Les Indes Galantes

Reviewer's Rating

Known for his short and feature films and work as a plastic artist, French director Clément Cogitore supervises his first opera this year at the Opéra de Paris Bastille. Les Indes Galantes was written by Jean-Philippe Rameau in 1735. Almost 300 years old, this opera-ballet is considered as typical of both the beginning of the Enlightenment and the Colonization. Hence, how Cogitore managed to modernize such an emblematic political piece of the 18th century ?

The gigantic Opéra Bastille of Paris has more than 2500 seats available. But director Clément Cogitore started his work on the Indes Galantes in 2017 with a short-movie for the online-only video platform of the Opéra de Paris called 3ème scène. In this short sequence, taken from the second part of the ballet (“the Peace Pipe Dance”), Cogitore films three hip-hop Krump dancers in an impressive crowd. The combination between Rameau’s music and the contemporary Krump dance (born in Los Angeles ghettos in the 1990s against police brutality) captivates the spectator of the movie. The dance enhances the music by adding percussions with the foot of the dancers.

In the ballet, composed of a Prologue and three Entrées, Cogitore chose to continue this modernization of the ballet. His idea is to transpose the 18th century idealisation of the Indies (the New World of the Americas as well as Asia or the Middle-East) into our 21th century post-colonial and multicultural world. An ambitious political program that he struggles to fit into an adequate mise-en-scène. The 3h50 ballet is better known for its music than for its libretto, written by Louis Fuzelier. The gap needs to be filled by Clément Cogitore’s work as director, coordinating choreography, set design, lighting, costum design, dramaturgy…and working altogether with conductor Leonardo García Alarcón.

As for the story itself, oldiers of the 18th century are transformed into 21th century cops while Turks, Incas, Persians, “Savages” of the pre-colonial world are the oppressed people of today, migrants or young angry people. The dansers, who can’t be always dancing in the almost 4h-long show, are reduced to walk-on actors in the background, waiting and filling the stage. Few moments are made of danse before the culminating moment of the Peace Pipe Dance, even more astonishing than in Cogitore’s short-movie. The singers are diminished in their role and the combination between their work, the dancers and the music doesn’t feel enough coordinated.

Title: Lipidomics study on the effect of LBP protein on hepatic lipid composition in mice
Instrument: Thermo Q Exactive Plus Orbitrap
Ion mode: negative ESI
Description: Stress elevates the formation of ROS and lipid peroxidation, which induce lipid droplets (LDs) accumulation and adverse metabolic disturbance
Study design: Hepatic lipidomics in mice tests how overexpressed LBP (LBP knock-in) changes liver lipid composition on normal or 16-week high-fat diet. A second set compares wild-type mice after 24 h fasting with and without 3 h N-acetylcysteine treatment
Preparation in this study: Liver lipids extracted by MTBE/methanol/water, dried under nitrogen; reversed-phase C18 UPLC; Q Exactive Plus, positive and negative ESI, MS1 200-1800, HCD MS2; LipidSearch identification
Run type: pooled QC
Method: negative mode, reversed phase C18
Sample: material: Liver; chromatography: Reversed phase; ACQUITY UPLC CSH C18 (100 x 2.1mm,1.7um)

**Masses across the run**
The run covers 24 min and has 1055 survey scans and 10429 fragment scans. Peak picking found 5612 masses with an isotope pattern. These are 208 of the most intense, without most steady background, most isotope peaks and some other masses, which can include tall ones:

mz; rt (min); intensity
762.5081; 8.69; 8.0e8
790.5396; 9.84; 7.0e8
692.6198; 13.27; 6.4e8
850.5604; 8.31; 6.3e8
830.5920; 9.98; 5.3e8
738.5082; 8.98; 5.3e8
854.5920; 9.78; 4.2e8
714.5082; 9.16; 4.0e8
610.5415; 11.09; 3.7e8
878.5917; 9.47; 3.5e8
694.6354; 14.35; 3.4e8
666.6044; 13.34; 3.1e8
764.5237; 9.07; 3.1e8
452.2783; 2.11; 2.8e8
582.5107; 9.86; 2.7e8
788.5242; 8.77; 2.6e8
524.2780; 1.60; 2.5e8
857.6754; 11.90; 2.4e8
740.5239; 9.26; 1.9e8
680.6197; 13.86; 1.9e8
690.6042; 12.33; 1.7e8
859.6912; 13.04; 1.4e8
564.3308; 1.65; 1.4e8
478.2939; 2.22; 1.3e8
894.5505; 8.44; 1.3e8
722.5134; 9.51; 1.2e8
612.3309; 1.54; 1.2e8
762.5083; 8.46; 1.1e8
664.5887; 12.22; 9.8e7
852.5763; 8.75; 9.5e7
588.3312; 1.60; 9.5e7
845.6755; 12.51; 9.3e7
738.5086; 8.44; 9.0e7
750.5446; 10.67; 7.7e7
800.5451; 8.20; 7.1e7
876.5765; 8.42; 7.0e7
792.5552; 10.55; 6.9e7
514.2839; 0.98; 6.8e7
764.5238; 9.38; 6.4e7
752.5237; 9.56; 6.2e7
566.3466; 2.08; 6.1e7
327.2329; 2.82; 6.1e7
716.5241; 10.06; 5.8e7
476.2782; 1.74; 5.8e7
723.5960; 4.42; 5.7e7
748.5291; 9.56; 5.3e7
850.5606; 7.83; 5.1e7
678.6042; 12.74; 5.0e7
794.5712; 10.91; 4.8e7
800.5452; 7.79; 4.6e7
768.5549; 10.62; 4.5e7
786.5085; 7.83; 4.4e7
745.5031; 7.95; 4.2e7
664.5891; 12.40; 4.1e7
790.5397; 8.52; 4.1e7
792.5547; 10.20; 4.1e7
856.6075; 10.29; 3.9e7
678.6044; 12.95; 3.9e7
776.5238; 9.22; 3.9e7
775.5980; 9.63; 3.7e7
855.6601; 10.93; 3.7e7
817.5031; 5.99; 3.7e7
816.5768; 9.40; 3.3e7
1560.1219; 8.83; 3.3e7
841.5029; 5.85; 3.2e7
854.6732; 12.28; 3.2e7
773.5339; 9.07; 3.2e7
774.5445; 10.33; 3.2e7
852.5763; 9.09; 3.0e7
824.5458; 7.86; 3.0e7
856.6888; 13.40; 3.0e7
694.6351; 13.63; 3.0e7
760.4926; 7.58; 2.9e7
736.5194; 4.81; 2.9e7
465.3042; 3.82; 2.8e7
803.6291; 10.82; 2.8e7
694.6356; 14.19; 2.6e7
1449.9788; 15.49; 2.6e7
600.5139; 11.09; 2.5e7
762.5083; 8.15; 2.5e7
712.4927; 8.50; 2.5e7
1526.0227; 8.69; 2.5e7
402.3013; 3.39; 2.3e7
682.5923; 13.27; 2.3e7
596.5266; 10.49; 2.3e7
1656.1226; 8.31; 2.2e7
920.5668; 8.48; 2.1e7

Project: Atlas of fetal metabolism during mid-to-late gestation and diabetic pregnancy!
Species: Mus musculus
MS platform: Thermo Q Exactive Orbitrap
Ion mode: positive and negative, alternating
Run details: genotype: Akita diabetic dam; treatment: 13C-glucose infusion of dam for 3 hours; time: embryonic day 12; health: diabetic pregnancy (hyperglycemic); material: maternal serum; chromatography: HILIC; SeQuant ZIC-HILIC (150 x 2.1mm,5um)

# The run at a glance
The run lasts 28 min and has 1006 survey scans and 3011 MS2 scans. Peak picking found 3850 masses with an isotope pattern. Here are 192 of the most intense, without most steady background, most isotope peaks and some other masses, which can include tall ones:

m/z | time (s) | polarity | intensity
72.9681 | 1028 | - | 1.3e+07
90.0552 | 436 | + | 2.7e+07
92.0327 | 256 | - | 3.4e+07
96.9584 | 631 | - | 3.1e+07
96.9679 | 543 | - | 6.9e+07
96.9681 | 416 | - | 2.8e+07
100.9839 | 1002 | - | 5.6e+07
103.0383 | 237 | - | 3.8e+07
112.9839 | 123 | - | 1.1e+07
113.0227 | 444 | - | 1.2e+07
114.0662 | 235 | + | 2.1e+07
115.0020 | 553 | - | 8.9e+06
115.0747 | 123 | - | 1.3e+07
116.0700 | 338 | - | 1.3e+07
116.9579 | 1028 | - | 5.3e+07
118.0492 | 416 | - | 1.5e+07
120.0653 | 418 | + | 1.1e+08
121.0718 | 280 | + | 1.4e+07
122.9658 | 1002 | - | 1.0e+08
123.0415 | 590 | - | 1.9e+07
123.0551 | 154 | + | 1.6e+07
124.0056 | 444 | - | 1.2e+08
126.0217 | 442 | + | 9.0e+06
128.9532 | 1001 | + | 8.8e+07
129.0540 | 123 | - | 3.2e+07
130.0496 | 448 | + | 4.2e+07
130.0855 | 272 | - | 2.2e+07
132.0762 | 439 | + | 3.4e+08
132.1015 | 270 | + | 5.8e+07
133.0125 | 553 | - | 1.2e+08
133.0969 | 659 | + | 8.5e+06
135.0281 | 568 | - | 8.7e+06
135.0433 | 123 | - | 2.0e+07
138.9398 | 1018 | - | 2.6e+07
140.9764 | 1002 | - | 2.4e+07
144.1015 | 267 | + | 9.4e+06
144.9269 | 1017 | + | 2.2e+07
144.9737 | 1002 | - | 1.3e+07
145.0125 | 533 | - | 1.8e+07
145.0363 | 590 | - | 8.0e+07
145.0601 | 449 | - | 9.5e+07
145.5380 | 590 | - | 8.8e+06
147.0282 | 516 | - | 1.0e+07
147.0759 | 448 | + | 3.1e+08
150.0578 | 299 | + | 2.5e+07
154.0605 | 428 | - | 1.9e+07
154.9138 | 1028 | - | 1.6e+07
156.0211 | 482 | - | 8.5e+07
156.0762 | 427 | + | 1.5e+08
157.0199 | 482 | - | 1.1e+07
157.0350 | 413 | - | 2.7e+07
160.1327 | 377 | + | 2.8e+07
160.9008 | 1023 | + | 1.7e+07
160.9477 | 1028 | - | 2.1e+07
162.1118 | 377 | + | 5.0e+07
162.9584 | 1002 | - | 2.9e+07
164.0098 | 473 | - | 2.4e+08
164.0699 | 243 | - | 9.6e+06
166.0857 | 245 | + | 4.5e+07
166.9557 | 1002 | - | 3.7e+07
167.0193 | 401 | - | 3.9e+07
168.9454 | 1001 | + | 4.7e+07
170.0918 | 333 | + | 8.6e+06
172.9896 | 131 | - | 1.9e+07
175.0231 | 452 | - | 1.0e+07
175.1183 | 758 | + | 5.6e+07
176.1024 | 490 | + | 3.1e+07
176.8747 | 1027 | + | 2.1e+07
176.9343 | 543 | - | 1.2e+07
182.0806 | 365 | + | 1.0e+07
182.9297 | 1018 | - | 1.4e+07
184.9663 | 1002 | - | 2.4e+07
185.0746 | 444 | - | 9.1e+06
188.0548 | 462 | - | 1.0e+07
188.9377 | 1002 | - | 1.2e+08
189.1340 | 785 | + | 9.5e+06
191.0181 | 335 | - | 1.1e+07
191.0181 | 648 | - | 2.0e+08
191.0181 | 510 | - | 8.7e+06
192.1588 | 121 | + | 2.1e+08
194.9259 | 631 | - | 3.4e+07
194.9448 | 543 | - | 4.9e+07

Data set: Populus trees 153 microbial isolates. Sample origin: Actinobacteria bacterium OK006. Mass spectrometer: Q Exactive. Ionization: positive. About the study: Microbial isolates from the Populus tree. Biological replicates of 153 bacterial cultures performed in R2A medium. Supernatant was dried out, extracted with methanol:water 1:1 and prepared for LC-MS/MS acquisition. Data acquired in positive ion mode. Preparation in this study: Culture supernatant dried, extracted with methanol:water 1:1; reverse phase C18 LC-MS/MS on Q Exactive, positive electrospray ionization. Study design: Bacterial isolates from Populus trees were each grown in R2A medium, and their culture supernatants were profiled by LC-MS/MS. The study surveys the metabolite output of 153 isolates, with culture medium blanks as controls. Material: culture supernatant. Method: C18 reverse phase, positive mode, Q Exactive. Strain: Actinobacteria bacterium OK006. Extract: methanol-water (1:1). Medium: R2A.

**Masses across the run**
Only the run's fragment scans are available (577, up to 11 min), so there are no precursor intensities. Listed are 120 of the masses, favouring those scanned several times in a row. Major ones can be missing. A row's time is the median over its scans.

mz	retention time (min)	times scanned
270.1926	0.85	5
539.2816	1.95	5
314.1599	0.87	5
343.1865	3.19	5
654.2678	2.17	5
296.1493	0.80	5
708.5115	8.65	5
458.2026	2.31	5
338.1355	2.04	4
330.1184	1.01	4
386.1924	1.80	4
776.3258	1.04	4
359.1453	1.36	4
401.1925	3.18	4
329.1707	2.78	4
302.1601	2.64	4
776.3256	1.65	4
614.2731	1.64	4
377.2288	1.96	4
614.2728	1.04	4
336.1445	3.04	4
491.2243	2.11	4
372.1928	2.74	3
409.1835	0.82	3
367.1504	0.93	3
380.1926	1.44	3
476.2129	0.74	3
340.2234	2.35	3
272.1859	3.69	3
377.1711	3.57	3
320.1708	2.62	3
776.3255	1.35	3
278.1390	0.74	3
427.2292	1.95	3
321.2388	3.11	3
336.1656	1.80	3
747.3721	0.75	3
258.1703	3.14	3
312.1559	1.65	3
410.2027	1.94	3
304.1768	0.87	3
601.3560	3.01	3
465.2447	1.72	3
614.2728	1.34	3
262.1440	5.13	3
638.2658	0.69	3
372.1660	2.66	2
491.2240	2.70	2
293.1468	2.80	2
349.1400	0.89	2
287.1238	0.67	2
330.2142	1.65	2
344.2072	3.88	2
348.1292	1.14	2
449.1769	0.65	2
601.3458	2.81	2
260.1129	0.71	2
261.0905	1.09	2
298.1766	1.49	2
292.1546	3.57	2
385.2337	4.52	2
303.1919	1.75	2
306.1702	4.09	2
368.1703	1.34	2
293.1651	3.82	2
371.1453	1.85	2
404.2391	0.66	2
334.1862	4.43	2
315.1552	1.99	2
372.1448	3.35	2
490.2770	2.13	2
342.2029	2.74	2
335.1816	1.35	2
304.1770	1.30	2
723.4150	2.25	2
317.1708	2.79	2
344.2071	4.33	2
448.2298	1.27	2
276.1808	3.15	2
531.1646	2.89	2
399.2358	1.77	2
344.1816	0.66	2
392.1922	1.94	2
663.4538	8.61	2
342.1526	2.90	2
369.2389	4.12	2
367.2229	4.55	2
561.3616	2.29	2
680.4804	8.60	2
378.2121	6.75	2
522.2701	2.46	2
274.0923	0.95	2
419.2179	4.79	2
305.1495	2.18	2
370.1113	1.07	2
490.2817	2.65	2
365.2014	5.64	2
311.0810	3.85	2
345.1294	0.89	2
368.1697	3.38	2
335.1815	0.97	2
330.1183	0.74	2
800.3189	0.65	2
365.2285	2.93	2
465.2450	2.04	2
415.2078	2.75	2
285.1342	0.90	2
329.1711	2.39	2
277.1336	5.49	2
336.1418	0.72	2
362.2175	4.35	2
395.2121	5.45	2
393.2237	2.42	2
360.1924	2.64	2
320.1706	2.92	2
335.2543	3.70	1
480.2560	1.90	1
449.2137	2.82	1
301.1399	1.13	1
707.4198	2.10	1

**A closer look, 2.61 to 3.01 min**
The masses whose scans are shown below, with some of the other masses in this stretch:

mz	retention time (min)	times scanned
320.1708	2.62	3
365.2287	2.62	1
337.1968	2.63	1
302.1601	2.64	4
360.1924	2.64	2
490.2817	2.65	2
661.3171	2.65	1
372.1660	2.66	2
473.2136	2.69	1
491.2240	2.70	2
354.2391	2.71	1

Les Indes Galantes is therefore more a show or a performance than a traditionnal opéra-ballet. The work of the set designer Alba Ho Van and the lighting design Sylvain Verdet (who worked on Cogitore’s movies) are creating a dark and illuminating stage. It is first and foremost impressive by its scale, its length, the number of people on stage (more than 50) and the heavy machinery (an enormous mechanical arm or a LED lighting panel that represents the sun). Cogitore’s Indes Galantes is Impressive but fragile : in conflict with the original work of Rameau but trying to make it beautiful and accessible to most people ; trying to fit hip-hop dancers at the core of the opéra while keeping the singers and the music at the center of the mise-en-scène.

Les Indes Galantes embodies a new breath for the Opéra de Paris and Cogitore’s career. Politically engaged, dancers-focused with its astonishing Krump dance, sometimes clumsy, yet a fresh air carried away by Rameau’s music and Cogitore’s ideas.